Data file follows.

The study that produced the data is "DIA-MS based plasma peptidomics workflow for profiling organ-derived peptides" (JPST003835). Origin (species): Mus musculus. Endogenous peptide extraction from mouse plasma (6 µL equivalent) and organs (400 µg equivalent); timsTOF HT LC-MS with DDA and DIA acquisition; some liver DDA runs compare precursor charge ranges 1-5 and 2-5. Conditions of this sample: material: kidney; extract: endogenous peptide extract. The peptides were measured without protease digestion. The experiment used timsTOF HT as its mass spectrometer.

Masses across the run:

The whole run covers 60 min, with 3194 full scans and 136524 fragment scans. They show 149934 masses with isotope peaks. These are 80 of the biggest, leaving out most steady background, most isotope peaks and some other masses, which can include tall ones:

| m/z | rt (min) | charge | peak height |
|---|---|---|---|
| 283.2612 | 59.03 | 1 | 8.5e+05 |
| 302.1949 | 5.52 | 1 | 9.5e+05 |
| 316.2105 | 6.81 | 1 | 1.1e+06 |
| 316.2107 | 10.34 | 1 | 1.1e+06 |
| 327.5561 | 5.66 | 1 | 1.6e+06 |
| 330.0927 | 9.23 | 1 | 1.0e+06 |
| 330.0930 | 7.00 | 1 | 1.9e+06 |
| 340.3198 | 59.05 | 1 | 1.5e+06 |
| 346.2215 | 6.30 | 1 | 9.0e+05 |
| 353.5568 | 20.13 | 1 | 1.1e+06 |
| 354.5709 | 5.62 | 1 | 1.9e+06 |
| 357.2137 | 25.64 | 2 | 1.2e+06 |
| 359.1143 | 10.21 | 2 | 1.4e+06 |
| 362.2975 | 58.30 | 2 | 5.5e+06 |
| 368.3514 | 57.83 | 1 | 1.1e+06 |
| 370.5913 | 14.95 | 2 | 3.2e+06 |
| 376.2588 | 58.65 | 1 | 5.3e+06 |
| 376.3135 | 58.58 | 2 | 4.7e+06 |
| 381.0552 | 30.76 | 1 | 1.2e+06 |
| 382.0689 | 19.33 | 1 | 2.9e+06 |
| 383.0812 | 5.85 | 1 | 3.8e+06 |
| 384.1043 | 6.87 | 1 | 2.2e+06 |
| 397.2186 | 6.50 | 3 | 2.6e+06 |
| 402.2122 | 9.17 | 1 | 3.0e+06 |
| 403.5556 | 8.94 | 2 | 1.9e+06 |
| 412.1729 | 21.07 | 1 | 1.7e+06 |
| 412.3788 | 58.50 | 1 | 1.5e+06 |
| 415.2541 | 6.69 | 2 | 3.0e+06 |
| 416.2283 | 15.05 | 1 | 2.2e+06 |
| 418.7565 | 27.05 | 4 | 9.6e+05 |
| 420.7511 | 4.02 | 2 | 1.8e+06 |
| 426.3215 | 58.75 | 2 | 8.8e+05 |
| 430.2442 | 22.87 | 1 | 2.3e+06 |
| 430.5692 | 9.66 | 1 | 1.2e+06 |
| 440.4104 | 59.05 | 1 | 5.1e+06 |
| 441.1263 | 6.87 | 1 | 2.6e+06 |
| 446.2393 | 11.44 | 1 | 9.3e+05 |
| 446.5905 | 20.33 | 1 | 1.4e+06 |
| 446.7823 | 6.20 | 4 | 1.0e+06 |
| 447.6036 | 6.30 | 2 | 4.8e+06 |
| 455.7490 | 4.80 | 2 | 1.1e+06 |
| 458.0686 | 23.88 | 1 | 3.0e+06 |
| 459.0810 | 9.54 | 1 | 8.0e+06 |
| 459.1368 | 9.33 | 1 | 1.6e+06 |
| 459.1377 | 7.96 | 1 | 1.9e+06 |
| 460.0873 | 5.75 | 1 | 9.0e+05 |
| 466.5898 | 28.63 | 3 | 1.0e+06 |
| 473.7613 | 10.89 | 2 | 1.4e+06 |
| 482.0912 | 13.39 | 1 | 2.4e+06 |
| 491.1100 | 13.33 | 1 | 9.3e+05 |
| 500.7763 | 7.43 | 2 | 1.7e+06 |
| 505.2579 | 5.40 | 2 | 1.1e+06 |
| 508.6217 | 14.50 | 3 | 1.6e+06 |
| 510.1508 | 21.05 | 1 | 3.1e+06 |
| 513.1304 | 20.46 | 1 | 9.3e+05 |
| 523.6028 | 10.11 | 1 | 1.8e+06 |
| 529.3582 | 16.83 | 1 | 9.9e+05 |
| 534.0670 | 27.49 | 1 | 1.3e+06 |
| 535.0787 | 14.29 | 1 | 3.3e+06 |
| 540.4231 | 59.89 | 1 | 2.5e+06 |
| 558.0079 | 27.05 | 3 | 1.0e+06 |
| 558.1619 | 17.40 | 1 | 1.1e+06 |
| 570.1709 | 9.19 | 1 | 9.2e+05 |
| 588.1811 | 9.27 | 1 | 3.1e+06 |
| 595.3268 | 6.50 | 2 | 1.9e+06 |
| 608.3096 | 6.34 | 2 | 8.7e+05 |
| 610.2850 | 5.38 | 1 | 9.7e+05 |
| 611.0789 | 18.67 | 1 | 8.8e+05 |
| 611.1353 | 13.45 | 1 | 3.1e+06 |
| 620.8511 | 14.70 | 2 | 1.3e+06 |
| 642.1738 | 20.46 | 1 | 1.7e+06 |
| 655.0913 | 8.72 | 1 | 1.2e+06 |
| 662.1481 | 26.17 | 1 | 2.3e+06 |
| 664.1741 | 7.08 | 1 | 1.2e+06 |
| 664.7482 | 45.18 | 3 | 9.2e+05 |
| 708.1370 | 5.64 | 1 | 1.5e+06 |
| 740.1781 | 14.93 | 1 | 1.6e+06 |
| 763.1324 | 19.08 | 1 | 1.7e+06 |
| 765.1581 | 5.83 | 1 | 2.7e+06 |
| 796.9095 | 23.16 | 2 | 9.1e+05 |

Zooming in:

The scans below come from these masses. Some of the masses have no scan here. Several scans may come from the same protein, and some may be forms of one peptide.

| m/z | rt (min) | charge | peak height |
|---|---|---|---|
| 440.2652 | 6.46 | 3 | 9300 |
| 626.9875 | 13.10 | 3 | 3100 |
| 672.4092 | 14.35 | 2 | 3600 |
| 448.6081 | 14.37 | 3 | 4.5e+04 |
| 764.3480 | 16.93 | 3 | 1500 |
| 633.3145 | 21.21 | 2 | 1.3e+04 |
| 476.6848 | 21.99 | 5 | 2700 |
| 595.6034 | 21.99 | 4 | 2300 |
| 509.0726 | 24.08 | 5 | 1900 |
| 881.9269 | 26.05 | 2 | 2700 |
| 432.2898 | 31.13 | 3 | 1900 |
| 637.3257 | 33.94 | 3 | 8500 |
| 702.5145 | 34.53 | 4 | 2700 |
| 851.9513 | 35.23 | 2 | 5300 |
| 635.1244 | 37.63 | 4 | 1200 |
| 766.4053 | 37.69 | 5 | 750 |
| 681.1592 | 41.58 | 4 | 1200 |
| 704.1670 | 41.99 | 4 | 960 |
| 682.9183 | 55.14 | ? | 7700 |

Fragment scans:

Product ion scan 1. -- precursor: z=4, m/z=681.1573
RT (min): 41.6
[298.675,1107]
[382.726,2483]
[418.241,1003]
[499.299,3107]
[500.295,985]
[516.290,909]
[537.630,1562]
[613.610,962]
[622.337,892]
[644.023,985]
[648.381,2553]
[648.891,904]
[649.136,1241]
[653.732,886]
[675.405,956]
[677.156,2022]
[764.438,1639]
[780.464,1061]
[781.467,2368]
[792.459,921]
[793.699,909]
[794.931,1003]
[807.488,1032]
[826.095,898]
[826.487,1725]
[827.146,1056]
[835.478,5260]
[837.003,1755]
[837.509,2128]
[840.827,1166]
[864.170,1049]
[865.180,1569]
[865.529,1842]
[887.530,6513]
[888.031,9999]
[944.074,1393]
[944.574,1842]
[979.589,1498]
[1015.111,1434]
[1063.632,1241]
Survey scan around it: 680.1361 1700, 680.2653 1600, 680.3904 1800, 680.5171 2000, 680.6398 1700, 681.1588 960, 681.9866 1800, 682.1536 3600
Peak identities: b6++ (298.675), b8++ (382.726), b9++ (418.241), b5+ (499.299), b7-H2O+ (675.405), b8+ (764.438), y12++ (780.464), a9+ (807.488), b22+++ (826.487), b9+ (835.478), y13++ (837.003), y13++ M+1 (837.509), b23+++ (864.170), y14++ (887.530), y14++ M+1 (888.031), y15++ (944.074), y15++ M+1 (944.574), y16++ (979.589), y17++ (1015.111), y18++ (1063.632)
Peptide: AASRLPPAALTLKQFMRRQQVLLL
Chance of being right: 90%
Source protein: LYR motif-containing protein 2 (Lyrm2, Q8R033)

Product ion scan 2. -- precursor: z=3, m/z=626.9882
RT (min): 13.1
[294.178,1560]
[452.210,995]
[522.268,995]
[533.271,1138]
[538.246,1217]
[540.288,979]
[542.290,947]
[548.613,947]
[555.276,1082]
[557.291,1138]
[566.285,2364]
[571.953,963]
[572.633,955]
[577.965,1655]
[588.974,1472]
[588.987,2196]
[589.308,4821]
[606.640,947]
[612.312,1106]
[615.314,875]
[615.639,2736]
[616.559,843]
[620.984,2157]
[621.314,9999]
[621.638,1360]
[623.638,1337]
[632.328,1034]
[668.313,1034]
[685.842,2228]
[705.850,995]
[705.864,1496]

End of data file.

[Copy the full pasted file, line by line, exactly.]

The study that produced the data is "DIA-MS based plasma peptidomics workflow for profiling organ-derived peptides" (JPST003835). Origin (species): Mus musculus. Endogenous peptide extraction from mouse plasma (6 µL equivalent) and organs (400 µg equivalent); timsTOF HT LC-MS with DDA and DIA acquisition; some liver DDA runs compare precursor charge ranges 1-5 and 2-5. Conditions of this sample: material: kidney; extract: endogenous peptide extract. The peptides were measured without protease digestion. The experiment used timsTOF HT as its mass spectrometer.

Masses across the run:

The whole run covers 60 min, with 3194 full scans and 136524 fragment scans. They show 149934 masses with isotope peaks. These are 80 of the biggest, leaving out most steady background, most isotope peaks and some other masses, which can include tall ones:

| m/z | rt (min) | charge | peak height |
|---|---|---|---|
| 283.2612 | 59.03 | 1 | 8.5e+05 |
| 302.1949 | 5.52 | 1 | 9.5e+05 |
| 316.2105 | 6.81 | 1 | 1.1e+06 |
| 316.2107 | 10.34 | 1 | 1.1e+06 |
| 327.5561 | 5.66 | 1 | 1.6e+06 |
| 330.0927 | 9.23 | 1 | 1.0e+06 |
| 330.0930 | 7.00 | 1 | 1.9e+06 |
| 340.3198 | 59.05 | 1 | 1.5e+06 |
| 346.2215 | 6.30 | 1 | 9.0e+05 |
| 353.5568 | 20.13 | 1 | 1.1e+06 |
| 354.5709 | 5.62 | 1 | 1.9e+06 |
| 357.2137 | 25.64 | 2 | 1.2e+06 |
| 359.1143 | 10.21 | 2 | 1.4e+06 |
| 362.2975 | 58.30 | 2 | 5.5e+06 |
| 368.3514 | 57.83 | 1 | 1.1e+06 |
| 370.5913 | 14.95 | 2 | 3.2e+06 |
| 376.2588 | 58.65 | 1 | 5.3e+06 |
| 376.3135 | 58.58 | 2 | 4.7e+06 |
| 381.0552 | 30.76 | 1 | 1.2e+06 |
| 382.0689 | 19.33 | 1 | 2.9e+06 |
| 383.0812 | 5.85 | 1 | 3.8e+06 |
| 384.1043 | 6.87 | 1 | 2.2e+06 |
| 397.2186 | 6.50 | 3 | 2.6e+06 |
| 402.2122 | 9.17 | 1 | 3.0e+06 |
| 403.5556 | 8.94 | 2 | 1.9e+06 |
| 412.1729 | 21.07 | 1 | 1.7e+06 |
| 412.3788 | 58.50 | 1 | 1.5e+06 |
| 415.2541 | 6.69 | 2 | 3.0e+06 |
| 416.2283 | 15.05 | 1 | 2.2e+06 |
| 418.7565 | 27.05 | 4 | 9.6e+05 |
| 420.7511 | 4.02 | 2 | 1.8e+06 |
| 426.3215 | 58.75 | 2 | 8.8e+05 |
| 430.2442 | 22.87 | 1 | 2.3e+06 |
| 430.5692 | 9.66 | 1 | 1.2e+06 |
| 440.4104 | 59.05 | 1 | 5.1e+06 |
| 441.1263 | 6.87 | 1 | 2.6e+06 |
| 446.2393 | 11.44 | 1 | 9.3e+05 |
| 446.5905 | 20.33 | 1 | 1.4e+06 |
| 446.7823 | 6.20 | 4 | 1.0e+06 |
| 447.6036 | 6.30 | 2 | 4.8e+06 |
| 455.7490 | 4.80 | 2 | 1.1e+06 |
| 458.0686 | 23.88 | 1 | 3.0e+06 |
| 459.0810 | 9.54 | 1 | 8.0e+06 |
| 459.1368 | 9.33 | 1 | 1.6e+06 |
| 459.1377 | 7.96 | 1 | 1.9e+06 |
| 460.0873 | 5.75 | 1 | 9.0e+05 |
| 466.5898 | 28.63 | 3 | 1.0e+06 |
| 473.7613 | 10.89 | 2 | 1.4e+06 |
| 482.0912 | 13.39 | 1 | 2.4e+06 |
| 491.1100 | 13.33 | 1 | 9.3e+05 |
| 500.7763 | 7.43 | 2 | 1.7e+06 |
| 505.2579 | 5.40 | 2 | 1.1e+06 |
| 508.6217 | 14.50 | 3 | 1.6e+06 |
| 510.1508 | 21.05 | 1 | 3.1e+06 |
| 513.1304 | 20.46 | 1 | 9.3e+05 |
| 523.6028 | 10.11 | 1 | 1.8e+06 |
| 529.3582 | 16.83 | 1 | 9.9e+05 |
| 534.0670 | 27.49 | 1 | 1.3e+06 |
| 535.0787 | 14.29 | 1 | 3.3e+06 |
| 540.4231 | 59.89 | 1 | 2.5e+06 |
| 558.0079 | 27.05 | 3 | 1.0e+06 |
| 558.1619 | 17.40 | 1 | 1.1e+06 |
| 570.1709 | 9.19 | 1 | 9.2e+05 |
| 588.1811 | 9.27 | 1 | 3.1e+06 |
| 595.3268 | 6.50 | 2 | 1.9e+06 |
| 608.3096 | 6.34 | 2 | 8.7e+05 |
| 610.2850 | 5.38 | 1 | 9.7e+05 |
| 611.0789 | 18.67 | 1 | 8.8e+05 |
| 611.1353 | 13.45 | 1 | 3.1e+06 |
| 620.8511 | 14.70 | 2 | 1.3e+06 |
| 642.1738 | 20.46 | 1 | 1.7e+06 |
| 655.0913 | 8.72 | 1 | 1.2e+06 |
| 662.1481 | 26.17 | 1 | 2.3e+06 |
| 664.1741 | 7.08 | 1 | 1.2e+06 |
| 664.7482 | 45.18 | 3 | 9.2e+05 |
| 708.1370 | 5.64 | 1 | 1.5e+06 |
| 740.1781 | 14.93 | 1 | 1.6e+06 |
| 763.1324 | 19.08 | 1 | 1.7e+06 |
| 765.1581 | 5.83 | 1 | 2.7e+06 |
| 796.9095 | 23.16 | 2 | 9.1e+05 |

Zooming in:

The scans below come from these masses. Some of the masses have no scan here. Several scans may come from the same protein, and some may be forms of one peptide.

| m/z | rt (min) | charge | peak height |
|---|---|---|---|
| 440.2652 | 6.46 | 3 | 9300 |
| 626.9875 | 13.10 | 3 | 3100 |
| 672.4092 | 14.35 | 2 | 3600 |
| 448.6081 | 14.37 | 3 | 4.5e+04 |
| 764.3480 | 16.93 | 3 | 1500 |
| 633.3145 | 21.21 | 2 | 1.3e+04 |
| 476.6848 | 21.99 | 5 | 2700 |
| 595.6034 | 21.99 | 4 | 2300 |
| 509.0726 | 24.08 | 5 | 1900 |
| 881.9269 | 26.05 | 2 | 2700 |
| 432.2898 | 31.13 | 3 | 1900 |
| 637.3257 | 33.94 | 3 | 8500 |
| 702.5145 | 34.53 | 4 | 2700 |
| 851.9513 | 35.23 | 2 | 5300 |
| 635.1244 | 37.63 | 4 | 1200 |
| 766.4053 | 37.69 | 5 | 750 |
| 681.1592 | 41.58 | 4 | 1200 |
| 704.1670 | 41.99 | 4 | 960 |
| 682.9183 | 55.14 | ? | 7700 |

Fragment scans:

Product ion scan 1. -- precursor: z=4, m/z=681.1573
RT (min): 41.6
[298.675,1107]
[382.726,2483]
[418.241,1003]
[499.299,3107]
[500.295,985]
[516.290,909]
[537.630,1562]
[613.610,962]
[622.337,892]
[644.023,985]
[648.381,2553]
[648.891,904]
[649.136,1241]
[653.732,886]
[675.405,956]
[677.156,2022]
[764.438,1639]
[780.464,1061]
[781.467,2368]
[792.459,921]
[793.699,909]
[794.931,1003]
[807.488,1032]
[826.095,898]
[826.487,1725]
[827.146,1056]
[835.478,5260]
[837.003,1755]
[837.509,2128]
[840.827,1166]
[864.170,1049]
[865.180,1569]
[865.529,1842]
[887.530,6513]
[888.031,9999]
[944.074,1393]
[944.574,1842]
[979.589,1498]
[1015.111,1434]
[1063.632,1241]
Survey scan around it: 680.1361 1700, 680.2653 1600, 680.3904 1800, 680.5171 2000, 680.6398 1700, 681.1588 960, 681.9866 1800, 682.1536 3600
Peak identities: b6++ (298.675), b8++ (382.726), b9++ (418.241), b5+ (499.299), b7-H2O+ (675.405), b8+ (764.438), y12++ (780.464), a9+ (807.488), b22+++ (826.487), b9+ (835.478), y13++ (837.003), y13++ M+1 (837.509), b23+++ (864.170), y14++ (887.530), y14++ M+1 (888.031), y15++ (944.074), y15++ M+1 (944.574), y16++ (979.589), y17++ (1015.111), y18++ (1063.632)
Peptide: AASRLPPAALTLKQFMRRQQVLLL
Chance of being right: 90%
Source protein: LYR motif-containing protein 2 (Lyrm2, Q8R033)

Product ion scan 2. -- precursor: z=3, m/z=626.9882
RT (min): 13.1
[294.178,1560]
[452.210,995]
[522.268,995]
[533.271,1138]
[538.246,1217]
[540.288,979]
[542.290,947]
[548.613,947]
[555.276,1082]
[557.291,1138]
[566.285,2364]
[571.953,963]
[572.633,955]
[577.965,1655]
[588.974,1472]
[588.987,2196]
[589.308,4821]
[606.640,947]
[612.312,1106]
[615.314,875]
[615.639,2736]
[616.559,843]
[620.984,2157]
[621.314,9999]
[621.638,1360]
[623.638,1337]
[632.328,1034]
[668.313,1034]
[685.842,2228]
[705.850,995]
[705.864,1496]